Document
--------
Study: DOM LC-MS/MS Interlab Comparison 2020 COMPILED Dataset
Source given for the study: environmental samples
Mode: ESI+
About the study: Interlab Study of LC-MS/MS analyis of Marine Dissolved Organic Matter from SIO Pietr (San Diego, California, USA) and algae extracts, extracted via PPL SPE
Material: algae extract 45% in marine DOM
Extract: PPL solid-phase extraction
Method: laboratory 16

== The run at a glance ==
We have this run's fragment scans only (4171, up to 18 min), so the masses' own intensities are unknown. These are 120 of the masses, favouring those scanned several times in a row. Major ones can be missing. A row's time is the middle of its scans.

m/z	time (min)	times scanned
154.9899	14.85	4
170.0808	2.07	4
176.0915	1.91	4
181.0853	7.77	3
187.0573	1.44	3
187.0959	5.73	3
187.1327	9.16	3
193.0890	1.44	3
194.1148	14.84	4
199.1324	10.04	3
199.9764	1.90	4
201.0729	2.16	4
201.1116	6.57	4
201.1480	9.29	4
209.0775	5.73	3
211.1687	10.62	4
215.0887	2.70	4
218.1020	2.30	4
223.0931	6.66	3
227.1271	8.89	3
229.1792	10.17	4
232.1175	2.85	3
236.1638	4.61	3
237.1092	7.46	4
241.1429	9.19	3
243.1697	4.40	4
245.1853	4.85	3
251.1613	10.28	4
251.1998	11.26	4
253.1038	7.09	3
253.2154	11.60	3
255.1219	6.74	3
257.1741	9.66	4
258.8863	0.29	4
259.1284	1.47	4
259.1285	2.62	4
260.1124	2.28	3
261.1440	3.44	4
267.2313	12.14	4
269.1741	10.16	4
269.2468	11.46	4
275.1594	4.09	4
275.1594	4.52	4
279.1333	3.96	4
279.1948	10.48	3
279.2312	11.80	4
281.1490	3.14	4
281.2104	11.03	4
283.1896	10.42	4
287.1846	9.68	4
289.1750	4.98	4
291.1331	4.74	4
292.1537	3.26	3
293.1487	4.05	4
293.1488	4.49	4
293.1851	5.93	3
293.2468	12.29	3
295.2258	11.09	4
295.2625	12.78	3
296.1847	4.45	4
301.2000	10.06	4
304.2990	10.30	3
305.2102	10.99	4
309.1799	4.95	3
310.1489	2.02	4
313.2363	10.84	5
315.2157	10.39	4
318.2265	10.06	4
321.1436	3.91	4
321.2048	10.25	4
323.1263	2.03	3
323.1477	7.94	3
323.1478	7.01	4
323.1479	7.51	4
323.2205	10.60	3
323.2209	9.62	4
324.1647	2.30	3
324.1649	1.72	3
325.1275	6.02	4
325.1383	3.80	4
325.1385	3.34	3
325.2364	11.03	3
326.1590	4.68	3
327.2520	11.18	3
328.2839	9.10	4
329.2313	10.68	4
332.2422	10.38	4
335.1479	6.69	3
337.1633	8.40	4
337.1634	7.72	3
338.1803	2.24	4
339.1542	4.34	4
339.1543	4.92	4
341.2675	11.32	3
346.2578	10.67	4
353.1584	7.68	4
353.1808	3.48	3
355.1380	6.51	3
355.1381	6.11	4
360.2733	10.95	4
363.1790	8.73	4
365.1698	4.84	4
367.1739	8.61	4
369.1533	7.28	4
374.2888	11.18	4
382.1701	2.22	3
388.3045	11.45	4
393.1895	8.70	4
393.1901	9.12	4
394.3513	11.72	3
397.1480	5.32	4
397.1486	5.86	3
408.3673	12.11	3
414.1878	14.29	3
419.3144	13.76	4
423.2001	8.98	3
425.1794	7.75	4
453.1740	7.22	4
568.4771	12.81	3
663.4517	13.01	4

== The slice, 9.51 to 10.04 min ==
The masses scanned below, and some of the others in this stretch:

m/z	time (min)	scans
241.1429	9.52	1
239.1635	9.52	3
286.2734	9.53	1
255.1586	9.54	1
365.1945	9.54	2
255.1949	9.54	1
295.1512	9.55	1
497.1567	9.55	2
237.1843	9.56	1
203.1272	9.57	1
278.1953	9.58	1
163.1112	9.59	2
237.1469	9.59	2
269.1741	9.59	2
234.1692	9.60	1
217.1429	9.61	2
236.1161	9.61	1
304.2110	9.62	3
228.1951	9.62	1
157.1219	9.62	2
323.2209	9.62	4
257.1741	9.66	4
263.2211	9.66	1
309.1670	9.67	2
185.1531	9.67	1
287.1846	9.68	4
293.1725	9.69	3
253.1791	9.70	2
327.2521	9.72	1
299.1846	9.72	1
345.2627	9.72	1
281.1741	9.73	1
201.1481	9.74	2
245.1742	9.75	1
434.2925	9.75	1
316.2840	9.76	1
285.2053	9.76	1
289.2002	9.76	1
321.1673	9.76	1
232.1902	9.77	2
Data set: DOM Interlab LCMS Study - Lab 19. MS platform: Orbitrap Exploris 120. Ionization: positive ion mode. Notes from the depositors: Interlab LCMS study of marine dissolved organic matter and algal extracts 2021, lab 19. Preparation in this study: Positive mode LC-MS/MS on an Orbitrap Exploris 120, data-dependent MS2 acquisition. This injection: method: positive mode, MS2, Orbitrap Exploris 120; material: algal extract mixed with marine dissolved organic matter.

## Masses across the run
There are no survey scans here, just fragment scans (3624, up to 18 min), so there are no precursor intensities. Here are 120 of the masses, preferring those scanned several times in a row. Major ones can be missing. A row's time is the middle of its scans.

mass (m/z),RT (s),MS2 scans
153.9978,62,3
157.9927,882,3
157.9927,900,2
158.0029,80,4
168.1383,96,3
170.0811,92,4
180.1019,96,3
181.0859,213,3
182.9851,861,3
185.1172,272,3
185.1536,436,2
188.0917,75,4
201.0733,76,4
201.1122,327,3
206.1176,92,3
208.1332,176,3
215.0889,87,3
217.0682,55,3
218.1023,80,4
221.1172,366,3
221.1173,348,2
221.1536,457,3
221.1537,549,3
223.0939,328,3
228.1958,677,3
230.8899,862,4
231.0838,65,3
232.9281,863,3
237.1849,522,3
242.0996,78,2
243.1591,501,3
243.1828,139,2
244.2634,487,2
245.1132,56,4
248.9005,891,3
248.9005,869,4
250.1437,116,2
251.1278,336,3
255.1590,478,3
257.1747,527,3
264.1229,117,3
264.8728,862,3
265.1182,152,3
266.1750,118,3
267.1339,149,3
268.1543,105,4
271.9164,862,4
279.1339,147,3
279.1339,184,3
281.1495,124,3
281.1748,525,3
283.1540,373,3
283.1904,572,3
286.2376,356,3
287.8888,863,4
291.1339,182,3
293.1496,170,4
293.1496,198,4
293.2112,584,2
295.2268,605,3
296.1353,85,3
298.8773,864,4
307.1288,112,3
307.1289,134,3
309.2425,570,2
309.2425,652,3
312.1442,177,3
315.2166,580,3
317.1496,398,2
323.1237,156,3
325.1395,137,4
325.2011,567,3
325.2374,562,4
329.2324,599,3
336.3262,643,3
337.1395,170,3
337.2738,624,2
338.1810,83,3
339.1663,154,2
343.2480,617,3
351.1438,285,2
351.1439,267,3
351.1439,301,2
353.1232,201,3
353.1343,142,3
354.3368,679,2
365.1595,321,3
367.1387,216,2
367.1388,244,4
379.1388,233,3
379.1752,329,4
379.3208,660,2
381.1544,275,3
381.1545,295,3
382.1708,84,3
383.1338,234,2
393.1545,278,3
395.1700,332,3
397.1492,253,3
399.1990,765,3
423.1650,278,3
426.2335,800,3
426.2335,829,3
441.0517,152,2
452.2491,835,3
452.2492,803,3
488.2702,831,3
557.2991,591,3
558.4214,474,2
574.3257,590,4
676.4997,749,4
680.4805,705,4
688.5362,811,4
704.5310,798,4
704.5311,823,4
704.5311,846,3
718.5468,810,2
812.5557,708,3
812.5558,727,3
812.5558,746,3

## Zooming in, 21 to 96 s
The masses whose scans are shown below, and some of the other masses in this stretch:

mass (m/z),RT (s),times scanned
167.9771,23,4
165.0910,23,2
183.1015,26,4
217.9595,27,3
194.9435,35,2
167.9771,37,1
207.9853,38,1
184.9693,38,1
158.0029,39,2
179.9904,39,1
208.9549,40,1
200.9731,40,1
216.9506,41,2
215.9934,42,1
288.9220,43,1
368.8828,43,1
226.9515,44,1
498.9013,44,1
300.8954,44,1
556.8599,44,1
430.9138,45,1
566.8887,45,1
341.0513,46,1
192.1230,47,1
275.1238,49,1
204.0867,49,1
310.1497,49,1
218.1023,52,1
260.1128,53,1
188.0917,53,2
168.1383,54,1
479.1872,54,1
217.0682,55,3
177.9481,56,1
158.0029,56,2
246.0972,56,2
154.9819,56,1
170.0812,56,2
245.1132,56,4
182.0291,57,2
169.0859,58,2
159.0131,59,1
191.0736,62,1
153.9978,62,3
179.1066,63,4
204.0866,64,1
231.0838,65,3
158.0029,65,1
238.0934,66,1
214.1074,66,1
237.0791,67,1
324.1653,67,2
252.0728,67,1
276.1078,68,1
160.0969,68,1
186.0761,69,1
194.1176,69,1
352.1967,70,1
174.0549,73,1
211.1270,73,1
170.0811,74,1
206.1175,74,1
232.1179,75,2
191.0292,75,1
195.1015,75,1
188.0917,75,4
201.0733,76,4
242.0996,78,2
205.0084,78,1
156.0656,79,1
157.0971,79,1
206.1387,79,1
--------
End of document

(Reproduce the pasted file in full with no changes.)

Study: DOM LC-MS/MS Interlab Comparison 2020 COMPILED Dataset
Source given for the study: environmental samples
Mode: ESI+
About the study: Interlab Study of LC-MS/MS analyis of Marine Dissolved Organic Matter from SIO Pietr (San Diego, California, USA) and algae extracts, extracted via PPL SPE
Material: algae extract 45% in marine DOM
Extract: PPL solid-phase extraction
Method: laboratory 16

== The run at a glance ==
We have this run's fragment scans only (4171, up to 18 min), so the masses' own intensities are unknown. These are 120 of the masses, favouring those scanned several times in a row. Major ones can be missing. A row's time is the middle of its scans.

m/z	time (min)	times scanned
154.9899	14.85	4
170.0808	2.07	4
176.0915	1.91	4
181.0853	7.77	3
187.0573	1.44	3
187.0959	5.73	3
187.1327	9.16	3
193.0890	1.44	3
194.1148	14.84	4
199.1324	10.04	3
199.9764	1.90	4
201.0729	2.16	4
201.1116	6.57	4
201.1480	9.29	4
209.0775	5.73	3
211.1687	10.62	4
215.0887	2.70	4
218.1020	2.30	4
223.0931	6.66	3
227.1271	8.89	3
229.1792	10.17	4
232.1175	2.85	3
236.1638	4.61	3
237.1092	7.46	4
241.1429	9.19	3
243.1697	4.40	4
245.1853	4.85	3
251.1613	10.28	4
251.1998	11.26	4
253.1038	7.09	3
253.2154	11.60	3
255.1219	6.74	3
257.1741	9.66	4
258.8863	0.29	4
259.1284	1.47	4
259.1285	2.62	4
260.1124	2.28	3
261.1440	3.44	4
267.2313	12.14	4
269.1741	10.16	4
269.2468	11.46	4
275.1594	4.09	4
275.1594	4.52	4
279.1333	3.96	4
279.1948	10.48	3
279.2312	11.80	4
281.1490	3.14	4
281.2104	11.03	4
283.1896	10.42	4
287.1846	9.68	4
289.1750	4.98	4
291.1331	4.74	4
292.1537	3.26	3
293.1487	4.05	4
293.1488	4.49	4
293.1851	5.93	3
293.2468	12.29	3
295.2258	11.09	4
295.2625	12.78	3
296.1847	4.45	4
301.2000	10.06	4
304.2990	10.30	3
305.2102	10.99	4
309.1799	4.95	3
310.1489	2.02	4
313.2363	10.84	5
315.2157	10.39	4
318.2265	10.06	4
321.1436	3.91	4
321.2048	10.25	4
323.1263	2.03	3
323.1477	7.94	3
323.1478	7.01	4
323.1479	7.51	4
323.2205	10.60	3
323.2209	9.62	4
324.1647	2.30	3
324.1649	1.72	3
325.1275	6.02	4
325.1383	3.80	4
325.1385	3.34	3
325.2364	11.03	3
326.1590	4.68	3
327.2520	11.18	3
328.2839	9.10	4
329.2313	10.68	4
332.2422	10.38	4
335.1479	6.69	3
337.1633	8.40	4
337.1634	7.72	3
338.1803	2.24	4
339.1542	4.34	4
339.1543	4.92	4
341.2675	11.32	3
346.2578	10.67	4
353.1584	7.68	4
353.1808	3.48	3
355.1380	6.51	3
355.1381	6.11	4
360.2733	10.95	4
363.1790	8.73	4
365.1698	4.84	4
367.1739	8.61	4
369.1533	7.28	4
374.2888	11.18	4
382.1701	2.22	3
388.3045	11.45	4
393.1895	8.70	4
393.1901	9.12	4
394.3513	11.72	3
397.1480	5.32	4
397.1486	5.86	3
408.3673	12.11	3
414.1878	14.29	3
419.3144	13.76	4
423.2001	8.98	3
425.1794	7.75	4
453.1740	7.22	4
568.4771	12.81	3
663.4517	13.01	4

== The slice, 9.51 to 10.04 min ==
The masses scanned below, and some of the others in this stretch:

m/z	time (min)	scans
241.1429	9.52	1
239.1635	9.52	3
286.2734	9.53	1
255.1586	9.54	1
365.1945	9.54	2
255.1949	9.54	1
295.1512	9.55	1
497.1567	9.55	2
237.1843	9.56	1
203.1272	9.57	1
278.1953	9.58	1
163.1112	9.59	2
237.1469	9.59	2
269.1741	9.59	2
234.1692	9.60	1
217.1429	9.61	2
236.1161	9.61	1
304.2110	9.62	3
228.1951	9.62	1
157.1219	9.62	2
323.2209	9.62	4
257.1741	9.66	4
263.2211	9.66	1
309.1670	9.67	2
185.1531	9.67	1
287.1846	9.68	4
293.1725	9.69	3
253.1791	9.70	2
327.2521	9.72	1
299.1846	9.72	1
345.2627	9.72	1
281.1741	9.73	1
201.1481	9.74	2
245.1742	9.75	1
434.2925	9.75	1
316.2840	9.76	1
285.2053	9.76	1
289.2002	9.76	1
321.1673	9.76	1
232.1902	9.77	2
Data set: DOM Interlab LCMS Study - Lab 19. MS platform: Orbitrap Exploris 120. Ionization: positive ion mode. Notes from the depositors: Interlab LCMS study of marine dissolved organic matter and algal extracts 2021, lab 19. Preparation in this study: Positive mode LC-MS/MS on an Orbitrap Exploris 120, data-dependent MS2 acquisition. This injection: method: positive mode, MS2, Orbitrap Exploris 120; material: algal extract mixed with marine dissolved organic matter.

## Masses across the run
There are no survey scans here, just fragment scans (3624, up to 18 min), so there are no precursor intensities. Here are 120 of the masses, preferring those scanned several times in a row. Major ones can be missing. A row's time is the middle of its scans.

mass (m/z),RT (s),MS2 scans
153.9978,62,3
157.9927,882,3
157.9927,900,2
158.0029,80,4
168.1383,96,3
170.0811,92,4
180.1019,96,3
181.0859,213,3
182.9851,861,3
185.1172,272,3
185.1536,436,2
188.0917,75,4
201.0733,76,4
201.1122,327,3
206.1176,92,3
208.1332,176,3
215.0889,87,3
217.0682,55,3
218.1023,80,4
221.1172,366,3
221.1173,348,2
221.1536,457,3
221.1537,549,3
223.0939,328,3
228.1958,677,3
230.8899,862,4
231.0838,65,3
232.9281,863,3
237.1849,522,3
242.0996,78,2
243.1591,501,3
243.1828,139,2
244.2634,487,2
245.1132,56,4
248.9005,891,3
248.9005,869,4
250.1437,116,2
251.1278,336,3
255.1590,478,3
257.1747,527,3
264.1229,117,3
264.8728,862,3
265.1182,152,3
266.1750,118,3
267.1339,149,3
268.1543,105,4
271.9164,862,4
279.1339,147,3
279.1339,184,3
281.1495,124,3
281.1748,525,3
283.1540,373,3
283.1904,572,3
286.2376,356,3
287.8888,863,4
291.1339,182,3
293.1496,170,4
293.1496,198,4
293.2112,584,2
295.2268,605,3
296.1353,85,3
298.8773,864,4
307.1288,112,3
307.1289,134,3
309.2425,570,2
309.2425,652,3
312.1442,177,3
315.2166,580,3
317.1496,398,2
323.1237,156,3
325.1395,137,4
325.2011,567,3
325.2374,562,4
329.2324,599,3
336.3262,643,3
337.1395,170,3
337.2738,624,2
338.1810,83,3
339.1663,154,2
343.2480,617,3
351.1438,285,2
351.1439,267,3
351.1439,301,2
353.1232,201,3
353.1343,142,3
354.3368,679,2
365.1595,321,3
367.1387,216,2
367.1388,244,4
379.1388,233,3
379.1752,329,4
379.3208,660,2
381.1544,275,3
381.1545,295,3
382.1708,84,3
383.1338,234,2
393.1545,278,3
395.1700,332,3
397.1492,253,3
399.1990,765,3
423.1650,278,3
426.2335,800,3
426.2335,829,3
441.0517,152,2
452.2491,835,3
452.2492,803,3
488.2702,831,3
557.2991,591,3
558.4214,474,2
574.3257,590,4
676.4997,749,4
680.4805,705,4
688.5362,811,4
704.5310,798,4
704.5311,823,4
704.5311,846,3
718.5468,810,2
812.5557,708,3
812.5558,727,3
812.5558,746,3

## Zooming in, 21 to 96 s
The masses whose scans are shown below, and some of the other masses in this stretch:

mass (m/z),RT (s),times scanned
167.9771,23,4
165.0910,23,2
183.1015,26,4
217.9595,27,3
194.9435,35,2
167.9771,37,1
207.9853,38,1
184.9693,38,1
158.0029,39,2
179.9904,39,1
208.9549,40,1
200.9731,40,1
216.9506,41,2
215.9934,42,1
288.9220,43,1
368.8828,43,1
226.9515,44,1
498.9013,44,1
300.8954,44,1
556.8599,44,1
430.9138,45,1
566.8887,45,1
341.0513,46,1
192.1230,47,1
275.1238,49,1
204.0867,49,1
310.1497,49,1
218.1023,52,1
260.1128,53,1
188.0917,53,2
168.1383,54,1
479.1872,54,1
217.0682,55,3
177.9481,56,1
158.0029,56,2
246.0972,56,2
154.9819,56,1
170.0812,56,2
245.1132,56,4
182.0291,57,2
169.0859,58,2
159.0131,59,1
191.0736,62,1
153.9978,62,3
179.1066,63,4
204.0866,64,1
231.0838,65,3
158.0029,65,1
238.0934,66,1
214.1074,66,1
237.0791,67,1
324.1653,67,2
252.0728,67,1
276.1078,68,1
160.0969,68,1
186.0761,69,1
194.1176,69,1
352.1967,70,1
174.0549,73,1
211.1270,73,1
170.0811,74,1
206.1175,74,1
232.1179,75,2
191.0292,75,1
195.1015,75,1
188.0917,75,4
201.0733,76,4
242.0996,78,2
205.0084,78,1
156.0656,79,1
157.0971,79,1
206.1387,79,1